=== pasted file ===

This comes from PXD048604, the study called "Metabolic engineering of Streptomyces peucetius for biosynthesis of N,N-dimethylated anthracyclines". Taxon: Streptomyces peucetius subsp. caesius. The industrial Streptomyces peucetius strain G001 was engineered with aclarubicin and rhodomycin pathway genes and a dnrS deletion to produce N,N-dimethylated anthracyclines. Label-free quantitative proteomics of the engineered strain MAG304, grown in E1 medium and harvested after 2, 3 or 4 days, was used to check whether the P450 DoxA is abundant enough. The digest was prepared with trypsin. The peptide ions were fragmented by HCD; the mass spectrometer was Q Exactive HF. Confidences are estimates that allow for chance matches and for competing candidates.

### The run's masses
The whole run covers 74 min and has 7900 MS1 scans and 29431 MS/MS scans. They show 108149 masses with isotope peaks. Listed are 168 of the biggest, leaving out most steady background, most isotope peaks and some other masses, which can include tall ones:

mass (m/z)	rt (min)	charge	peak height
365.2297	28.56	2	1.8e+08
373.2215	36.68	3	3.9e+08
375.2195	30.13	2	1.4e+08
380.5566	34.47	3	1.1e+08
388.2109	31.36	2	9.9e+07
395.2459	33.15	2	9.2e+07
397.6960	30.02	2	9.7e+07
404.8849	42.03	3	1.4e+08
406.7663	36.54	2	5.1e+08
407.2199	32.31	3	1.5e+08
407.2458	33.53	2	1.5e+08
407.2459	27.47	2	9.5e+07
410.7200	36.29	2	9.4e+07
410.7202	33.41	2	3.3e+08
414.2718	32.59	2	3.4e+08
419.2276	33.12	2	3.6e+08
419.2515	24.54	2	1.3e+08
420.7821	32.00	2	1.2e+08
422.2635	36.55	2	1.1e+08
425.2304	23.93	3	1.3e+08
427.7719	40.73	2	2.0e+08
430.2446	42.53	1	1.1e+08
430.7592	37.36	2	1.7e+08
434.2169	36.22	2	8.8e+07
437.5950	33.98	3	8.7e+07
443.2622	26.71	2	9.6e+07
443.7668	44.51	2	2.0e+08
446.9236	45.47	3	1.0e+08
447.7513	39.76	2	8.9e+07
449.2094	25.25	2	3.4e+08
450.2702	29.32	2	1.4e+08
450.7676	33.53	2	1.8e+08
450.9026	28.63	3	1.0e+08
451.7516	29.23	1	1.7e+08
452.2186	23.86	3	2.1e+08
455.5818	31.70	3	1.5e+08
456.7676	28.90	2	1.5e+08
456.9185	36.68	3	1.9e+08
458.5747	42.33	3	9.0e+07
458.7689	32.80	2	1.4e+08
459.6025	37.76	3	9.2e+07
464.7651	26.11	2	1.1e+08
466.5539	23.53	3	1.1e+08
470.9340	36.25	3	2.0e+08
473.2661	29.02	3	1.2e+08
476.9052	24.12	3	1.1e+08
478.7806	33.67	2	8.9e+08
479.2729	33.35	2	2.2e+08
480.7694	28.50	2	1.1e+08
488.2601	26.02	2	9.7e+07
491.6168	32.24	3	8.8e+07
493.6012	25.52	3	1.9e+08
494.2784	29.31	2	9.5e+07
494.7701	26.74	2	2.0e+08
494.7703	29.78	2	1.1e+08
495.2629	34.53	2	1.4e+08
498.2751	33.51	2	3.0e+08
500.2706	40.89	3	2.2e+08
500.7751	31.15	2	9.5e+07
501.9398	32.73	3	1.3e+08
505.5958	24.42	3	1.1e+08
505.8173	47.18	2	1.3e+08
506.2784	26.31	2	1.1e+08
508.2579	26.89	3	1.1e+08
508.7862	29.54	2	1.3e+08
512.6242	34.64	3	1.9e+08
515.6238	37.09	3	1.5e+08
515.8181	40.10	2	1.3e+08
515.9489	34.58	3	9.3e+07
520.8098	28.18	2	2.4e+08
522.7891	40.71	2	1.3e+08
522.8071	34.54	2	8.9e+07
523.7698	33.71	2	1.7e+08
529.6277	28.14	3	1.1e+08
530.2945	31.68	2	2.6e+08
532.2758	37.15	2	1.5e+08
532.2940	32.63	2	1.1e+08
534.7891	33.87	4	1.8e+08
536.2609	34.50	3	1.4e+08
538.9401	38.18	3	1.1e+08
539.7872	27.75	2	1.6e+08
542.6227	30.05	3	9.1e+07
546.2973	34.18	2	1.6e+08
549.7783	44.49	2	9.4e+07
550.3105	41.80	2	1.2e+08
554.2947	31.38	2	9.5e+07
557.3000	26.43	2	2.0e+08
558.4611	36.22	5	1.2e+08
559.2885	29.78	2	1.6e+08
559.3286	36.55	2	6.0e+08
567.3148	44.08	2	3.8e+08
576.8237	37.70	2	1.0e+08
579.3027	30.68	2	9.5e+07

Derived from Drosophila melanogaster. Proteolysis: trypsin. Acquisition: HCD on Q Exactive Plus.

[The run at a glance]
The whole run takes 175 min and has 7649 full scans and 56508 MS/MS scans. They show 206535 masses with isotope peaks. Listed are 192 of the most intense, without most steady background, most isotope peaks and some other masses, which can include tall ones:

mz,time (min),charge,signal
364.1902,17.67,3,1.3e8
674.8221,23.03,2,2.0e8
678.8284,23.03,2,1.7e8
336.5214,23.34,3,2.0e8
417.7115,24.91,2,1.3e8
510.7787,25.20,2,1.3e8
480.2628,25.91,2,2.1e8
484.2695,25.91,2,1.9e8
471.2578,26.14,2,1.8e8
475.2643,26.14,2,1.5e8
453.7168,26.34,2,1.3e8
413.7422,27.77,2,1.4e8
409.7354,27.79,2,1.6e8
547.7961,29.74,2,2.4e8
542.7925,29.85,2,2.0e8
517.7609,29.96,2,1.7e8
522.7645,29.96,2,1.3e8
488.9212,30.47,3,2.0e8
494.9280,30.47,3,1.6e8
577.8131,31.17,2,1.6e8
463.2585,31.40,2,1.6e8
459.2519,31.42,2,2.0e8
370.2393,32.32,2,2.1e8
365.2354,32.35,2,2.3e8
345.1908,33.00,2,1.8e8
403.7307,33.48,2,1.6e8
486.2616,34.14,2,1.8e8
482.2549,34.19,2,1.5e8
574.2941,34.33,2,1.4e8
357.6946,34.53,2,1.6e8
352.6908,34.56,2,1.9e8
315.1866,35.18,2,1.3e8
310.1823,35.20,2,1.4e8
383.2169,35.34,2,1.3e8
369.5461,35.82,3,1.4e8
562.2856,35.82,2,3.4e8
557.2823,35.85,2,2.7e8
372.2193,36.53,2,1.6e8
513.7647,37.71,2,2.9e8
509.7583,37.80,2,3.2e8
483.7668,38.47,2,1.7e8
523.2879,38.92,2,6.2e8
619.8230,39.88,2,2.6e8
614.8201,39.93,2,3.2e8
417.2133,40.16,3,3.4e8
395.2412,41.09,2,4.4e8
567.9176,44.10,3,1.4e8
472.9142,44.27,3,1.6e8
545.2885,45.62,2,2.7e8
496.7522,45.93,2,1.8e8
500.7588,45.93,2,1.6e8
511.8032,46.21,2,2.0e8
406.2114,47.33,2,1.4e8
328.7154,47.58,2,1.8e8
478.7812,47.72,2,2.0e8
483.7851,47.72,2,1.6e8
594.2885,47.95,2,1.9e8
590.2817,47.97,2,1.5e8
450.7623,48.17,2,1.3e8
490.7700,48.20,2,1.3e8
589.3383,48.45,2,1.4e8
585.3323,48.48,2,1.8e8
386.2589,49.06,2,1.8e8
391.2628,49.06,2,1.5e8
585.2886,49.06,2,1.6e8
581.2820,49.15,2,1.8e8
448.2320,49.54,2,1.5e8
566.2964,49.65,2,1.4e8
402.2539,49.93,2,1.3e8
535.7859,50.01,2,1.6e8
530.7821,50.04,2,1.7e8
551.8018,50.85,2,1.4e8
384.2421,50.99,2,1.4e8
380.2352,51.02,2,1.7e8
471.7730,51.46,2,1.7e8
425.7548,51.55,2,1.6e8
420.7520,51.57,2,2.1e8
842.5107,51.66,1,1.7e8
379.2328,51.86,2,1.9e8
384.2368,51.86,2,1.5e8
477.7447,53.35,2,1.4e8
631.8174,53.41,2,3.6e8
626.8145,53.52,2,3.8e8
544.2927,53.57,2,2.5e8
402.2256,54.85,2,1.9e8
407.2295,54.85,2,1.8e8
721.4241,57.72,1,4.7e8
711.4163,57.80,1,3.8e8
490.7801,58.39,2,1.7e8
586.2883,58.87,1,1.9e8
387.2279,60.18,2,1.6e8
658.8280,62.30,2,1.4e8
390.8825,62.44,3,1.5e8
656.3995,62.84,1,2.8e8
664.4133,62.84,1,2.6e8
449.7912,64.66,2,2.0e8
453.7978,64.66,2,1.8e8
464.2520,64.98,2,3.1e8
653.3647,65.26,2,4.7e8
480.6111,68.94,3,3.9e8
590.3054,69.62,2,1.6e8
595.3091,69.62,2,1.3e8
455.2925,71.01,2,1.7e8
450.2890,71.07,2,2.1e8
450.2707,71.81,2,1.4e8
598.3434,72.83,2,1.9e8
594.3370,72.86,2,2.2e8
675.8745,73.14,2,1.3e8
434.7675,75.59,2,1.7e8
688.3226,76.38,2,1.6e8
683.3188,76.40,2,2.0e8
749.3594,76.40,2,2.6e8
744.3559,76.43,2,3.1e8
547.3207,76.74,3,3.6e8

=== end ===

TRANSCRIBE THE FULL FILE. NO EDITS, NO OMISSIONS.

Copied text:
This comes from PXD048604, the study called "Metabolic engineering of Streptomyces peucetius for biosynthesis of N,N-dimethylated anthracyclines". Taxon: Streptomyces peucetius subsp. caesius. The industrial Streptomyces peucetius strain G001 was engineered with aclarubicin and rhodomycin pathway genes and a dnrS deletion to produce N,N-dimethylated anthracyclines. Label-free quantitative proteomics of the engineered strain MAG304, grown in E1 medium and harvested after 2, 3 or 4 days, was used to check whether the P450 DoxA is abundant enough. The digest was prepared with trypsin. The peptide ions were fragmented by HCD; the mass spectrometer was Q Exactive HF. Confidences are estimates that allow for chance matches and for competing candidates.

### The run's masses
The whole run covers 74 min and has 7900 MS1 scans and 29431 MS/MS scans. They show 108149 masses with isotope peaks. Listed are 168 of the biggest, leaving out most steady background, most isotope peaks and some other masses, which can include tall ones:

mass (m/z)	rt (min)	charge	peak height
365.2297	28.56	2	1.8e+08
373.2215	36.68	3	3.9e+08
375.2195	30.13	2	1.4e+08
380.5566	34.47	3	1.1e+08
388.2109	31.36	2	9.9e+07
395.2459	33.15	2	9.2e+07
397.6960	30.02	2	9.7e+07
404.8849	42.03	3	1.4e+08
406.7663	36.54	2	5.1e+08
407.2199	32.31	3	1.5e+08
407.2458	33.53	2	1.5e+08
407.2459	27.47	2	9.5e+07
410.7200	36.29	2	9.4e+07
410.7202	33.41	2	3.3e+08
414.2718	32.59	2	3.4e+08
419.2276	33.12	2	3.6e+08
419.2515	24.54	2	1.3e+08
420.7821	32.00	2	1.2e+08
422.2635	36.55	2	1.1e+08
425.2304	23.93	3	1.3e+08
427.7719	40.73	2	2.0e+08
430.2446	42.53	1	1.1e+08
430.7592	37.36	2	1.7e+08
434.2169	36.22	2	8.8e+07
437.5950	33.98	3	8.7e+07
443.2622	26.71	2	9.6e+07
443.7668	44.51	2	2.0e+08
446.9236	45.47	3	1.0e+08
447.7513	39.76	2	8.9e+07
449.2094	25.25	2	3.4e+08
450.2702	29.32	2	1.4e+08
450.7676	33.53	2	1.8e+08
450.9026	28.63	3	1.0e+08
451.7516	29.23	1	1.7e+08
452.2186	23.86	3	2.1e+08
455.5818	31.70	3	1.5e+08
456.7676	28.90	2	1.5e+08
456.9185	36.68	3	1.9e+08
458.5747	42.33	3	9.0e+07
458.7689	32.80	2	1.4e+08
459.6025	37.76	3	9.2e+07
464.7651	26.11	2	1.1e+08
466.5539	23.53	3	1.1e+08
470.9340	36.25	3	2.0e+08
473.2661	29.02	3	1.2e+08
476.9052	24.12	3	1.1e+08
478.7806	33.67	2	8.9e+08
479.2729	33.35	2	2.2e+08
480.7694	28.50	2	1.1e+08
488.2601	26.02	2	9.7e+07
491.6168	32.24	3	8.8e+07
493.6012	25.52	3	1.9e+08
494.2784	29.31	2	9.5e+07
494.7701	26.74	2	2.0e+08
494.7703	29.78	2	1.1e+08
495.2629	34.53	2	1.4e+08
498.2751	33.51	2	3.0e+08
500.2706	40.89	3	2.2e+08
500.7751	31.15	2	9.5e+07
501.9398	32.73	3	1.3e+08
505.5958	24.42	3	1.1e+08
505.8173	47.18	2	1.3e+08
506.2784	26.31	2	1.1e+08
508.2579	26.89	3	1.1e+08
508.7862	29.54	2	1.3e+08
512.6242	34.64	3	1.9e+08
515.6238	37.09	3	1.5e+08
515.8181	40.10	2	1.3e+08
515.9489	34.58	3	9.3e+07
520.8098	28.18	2	2.4e+08
522.7891	40.71	2	1.3e+08
522.8071	34.54	2	8.9e+07
523.7698	33.71	2	1.7e+08
529.6277	28.14	3	1.1e+08
530.2945	31.68	2	2.6e+08
532.2758	37.15	2	1.5e+08
532.2940	32.63	2	1.1e+08
534.7891	33.87	4	1.8e+08
536.2609	34.50	3	1.4e+08
538.9401	38.18	3	1.1e+08
539.7872	27.75	2	1.6e+08
542.6227	30.05	3	9.1e+07
546.2973	34.18	2	1.6e+08
549.7783	44.49	2	9.4e+07
550.3105	41.80	2	1.2e+08
554.2947	31.38	2	9.5e+07
557.3000	26.43	2	2.0e+08
558.4611	36.22	5	1.2e+08
559.2885	29.78	2	1.6e+08
559.3286	36.55	2	6.0e+08
567.3148	44.08	2	3.8e+08
576.8237	37.70	2	1.0e+08
579.3027	30.68	2	9.5e+07

Derived from Drosophila melanogaster. Proteolysis: trypsin. Acquisition: HCD on Q Exactive Plus.

[The run at a glance]
The whole run takes 175 min and has 7649 full scans and 56508 MS/MS scans. They show 206535 masses with isotope peaks. Listed are 192 of the most intense, without most steady background, most isotope peaks and some other masses, which can include tall ones:

mz,time (min),charge,signal
364.1902,17.67,3,1.3e8
674.8221,23.03,2,2.0e8
678.8284,23.03,2,1.7e8
336.5214,23.34,3,2.0e8
417.7115,24.91,2,1.3e8
510.7787,25.20,2,1.3e8
480.2628,25.91,2,2.1e8
484.2695,25.91,2,1.9e8
471.2578,26.14,2,1.8e8
475.2643,26.14,2,1.5e8
453.7168,26.34,2,1.3e8
413.7422,27.77,2,1.4e8
409.7354,27.79,2,1.6e8
547.7961,29.74,2,2.4e8
542.7925,29.85,2,2.0e8
517.7609,29.96,2,1.7e8
522.7645,29.96,2,1.3e8
488.9212,30.47,3,2.0e8
494.9280,30.47,3,1.6e8
577.8131,31.17,2,1.6e8
463.2585,31.40,2,1.6e8
459.2519,31.42,2,2.0e8
370.2393,32.32,2,2.1e8
365.2354,32.35,2,2.3e8
345.1908,33.00,2,1.8e8
403.7307,33.48,2,1.6e8
486.2616,34.14,2,1.8e8
482.2549,34.19,2,1.5e8
574.2941,34.33,2,1.4e8
357.6946,34.53,2,1.6e8
352.6908,34.56,2,1.9e8
315.1866,35.18,2,1.3e8
310.1823,35.20,2,1.4e8
383.2169,35.34,2,1.3e8
369.5461,35.82,3,1.4e8
562.2856,35.82,2,3.4e8
557.2823,35.85,2,2.7e8
372.2193,36.53,2,1.6e8
513.7647,37.71,2,2.9e8
509.7583,37.80,2,3.2e8
483.7668,38.47,2,1.7e8
523.2879,38.92,2,6.2e8
619.8230,39.88,2,2.6e8
614.8201,39.93,2,3.2e8
417.2133,40.16,3,3.4e8
395.2412,41.09,2,4.4e8
567.9176,44.10,3,1.4e8
472.9142,44.27,3,1.6e8
545.2885,45.62,2,2.7e8
496.7522,45.93,2,1.8e8
500.7588,45.93,2,1.6e8
511.8032,46.21,2,2.0e8
406.2114,47.33,2,1.4e8
328.7154,47.58,2,1.8e8
478.7812,47.72,2,2.0e8
483.7851,47.72,2,1.6e8
594.2885,47.95,2,1.9e8
590.2817,47.97,2,1.5e8
450.7623,48.17,2,1.3e8
490.7700,48.20,2,1.3e8
589.3383,48.45,2,1.4e8
585.3323,48.48,2,1.8e8
386.2589,49.06,2,1.8e8
391.2628,49.06,2,1.5e8
585.2886,49.06,2,1.6e8
581.2820,49.15,2,1.8e8
448.2320,49.54,2,1.5e8
566.2964,49.65,2,1.4e8
402.2539,49.93,2,1.3e8
535.7859,50.01,2,1.6e8
530.7821,50.04,2,1.7e8
551.8018,50.85,2,1.4e8
384.2421,50.99,2,1.4e8
380.2352,51.02,2,1.7e8
471.7730,51.46,2,1.7e8
425.7548,51.55,2,1.6e8
420.7520,51.57,2,2.1e8
842.5107,51.66,1,1.7e8
379.2328,51.86,2,1.9e8
384.2368,51.86,2,1.5e8
477.7447,53.35,2,1.4e8
631.8174,53.41,2,3.6e8
626.8145,53.52,2,3.8e8
544.2927,53.57,2,2.5e8
402.2256,54.85,2,1.9e8
407.2295,54.85,2,1.8e8
721.4241,57.72,1,4.7e8
711.4163,57.80,1,3.8e8
490.7801,58.39,2,1.7e8
586.2883,58.87,1,1.9e8
387.2279,60.18,2,1.6e8
658.8280,62.30,2,1.4e8
390.8825,62.44,3,1.5e8
656.3995,62.84,1,2.8e8
664.4133,62.84,1,2.6e8
449.7912,64.66,2,2.0e8
453.7978,64.66,2,1.8e8
464.2520,64.98,2,3.1e8
653.3647,65.26,2,4.7e8
480.6111,68.94,3,3.9e8
590.3054,69.62,2,1.6e8
595.3091,69.62,2,1.3e8
455.2925,71.01,2,1.7e8
450.2890,71.07,2,2.1e8
450.2707,71.81,2,1.4e8
598.3434,72.83,2,1.9e8
594.3370,72.86,2,2.2e8
675.8745,73.14,2,1.3e8
434.7675,75.59,2,1.7e8
688.3226,76.38,2,1.6e8
683.3188,76.40,2,2.0e8
749.3594,76.40,2,2.6e8
744.3559,76.43,2,3.1e8
547.3207,76.74,3,3.6e8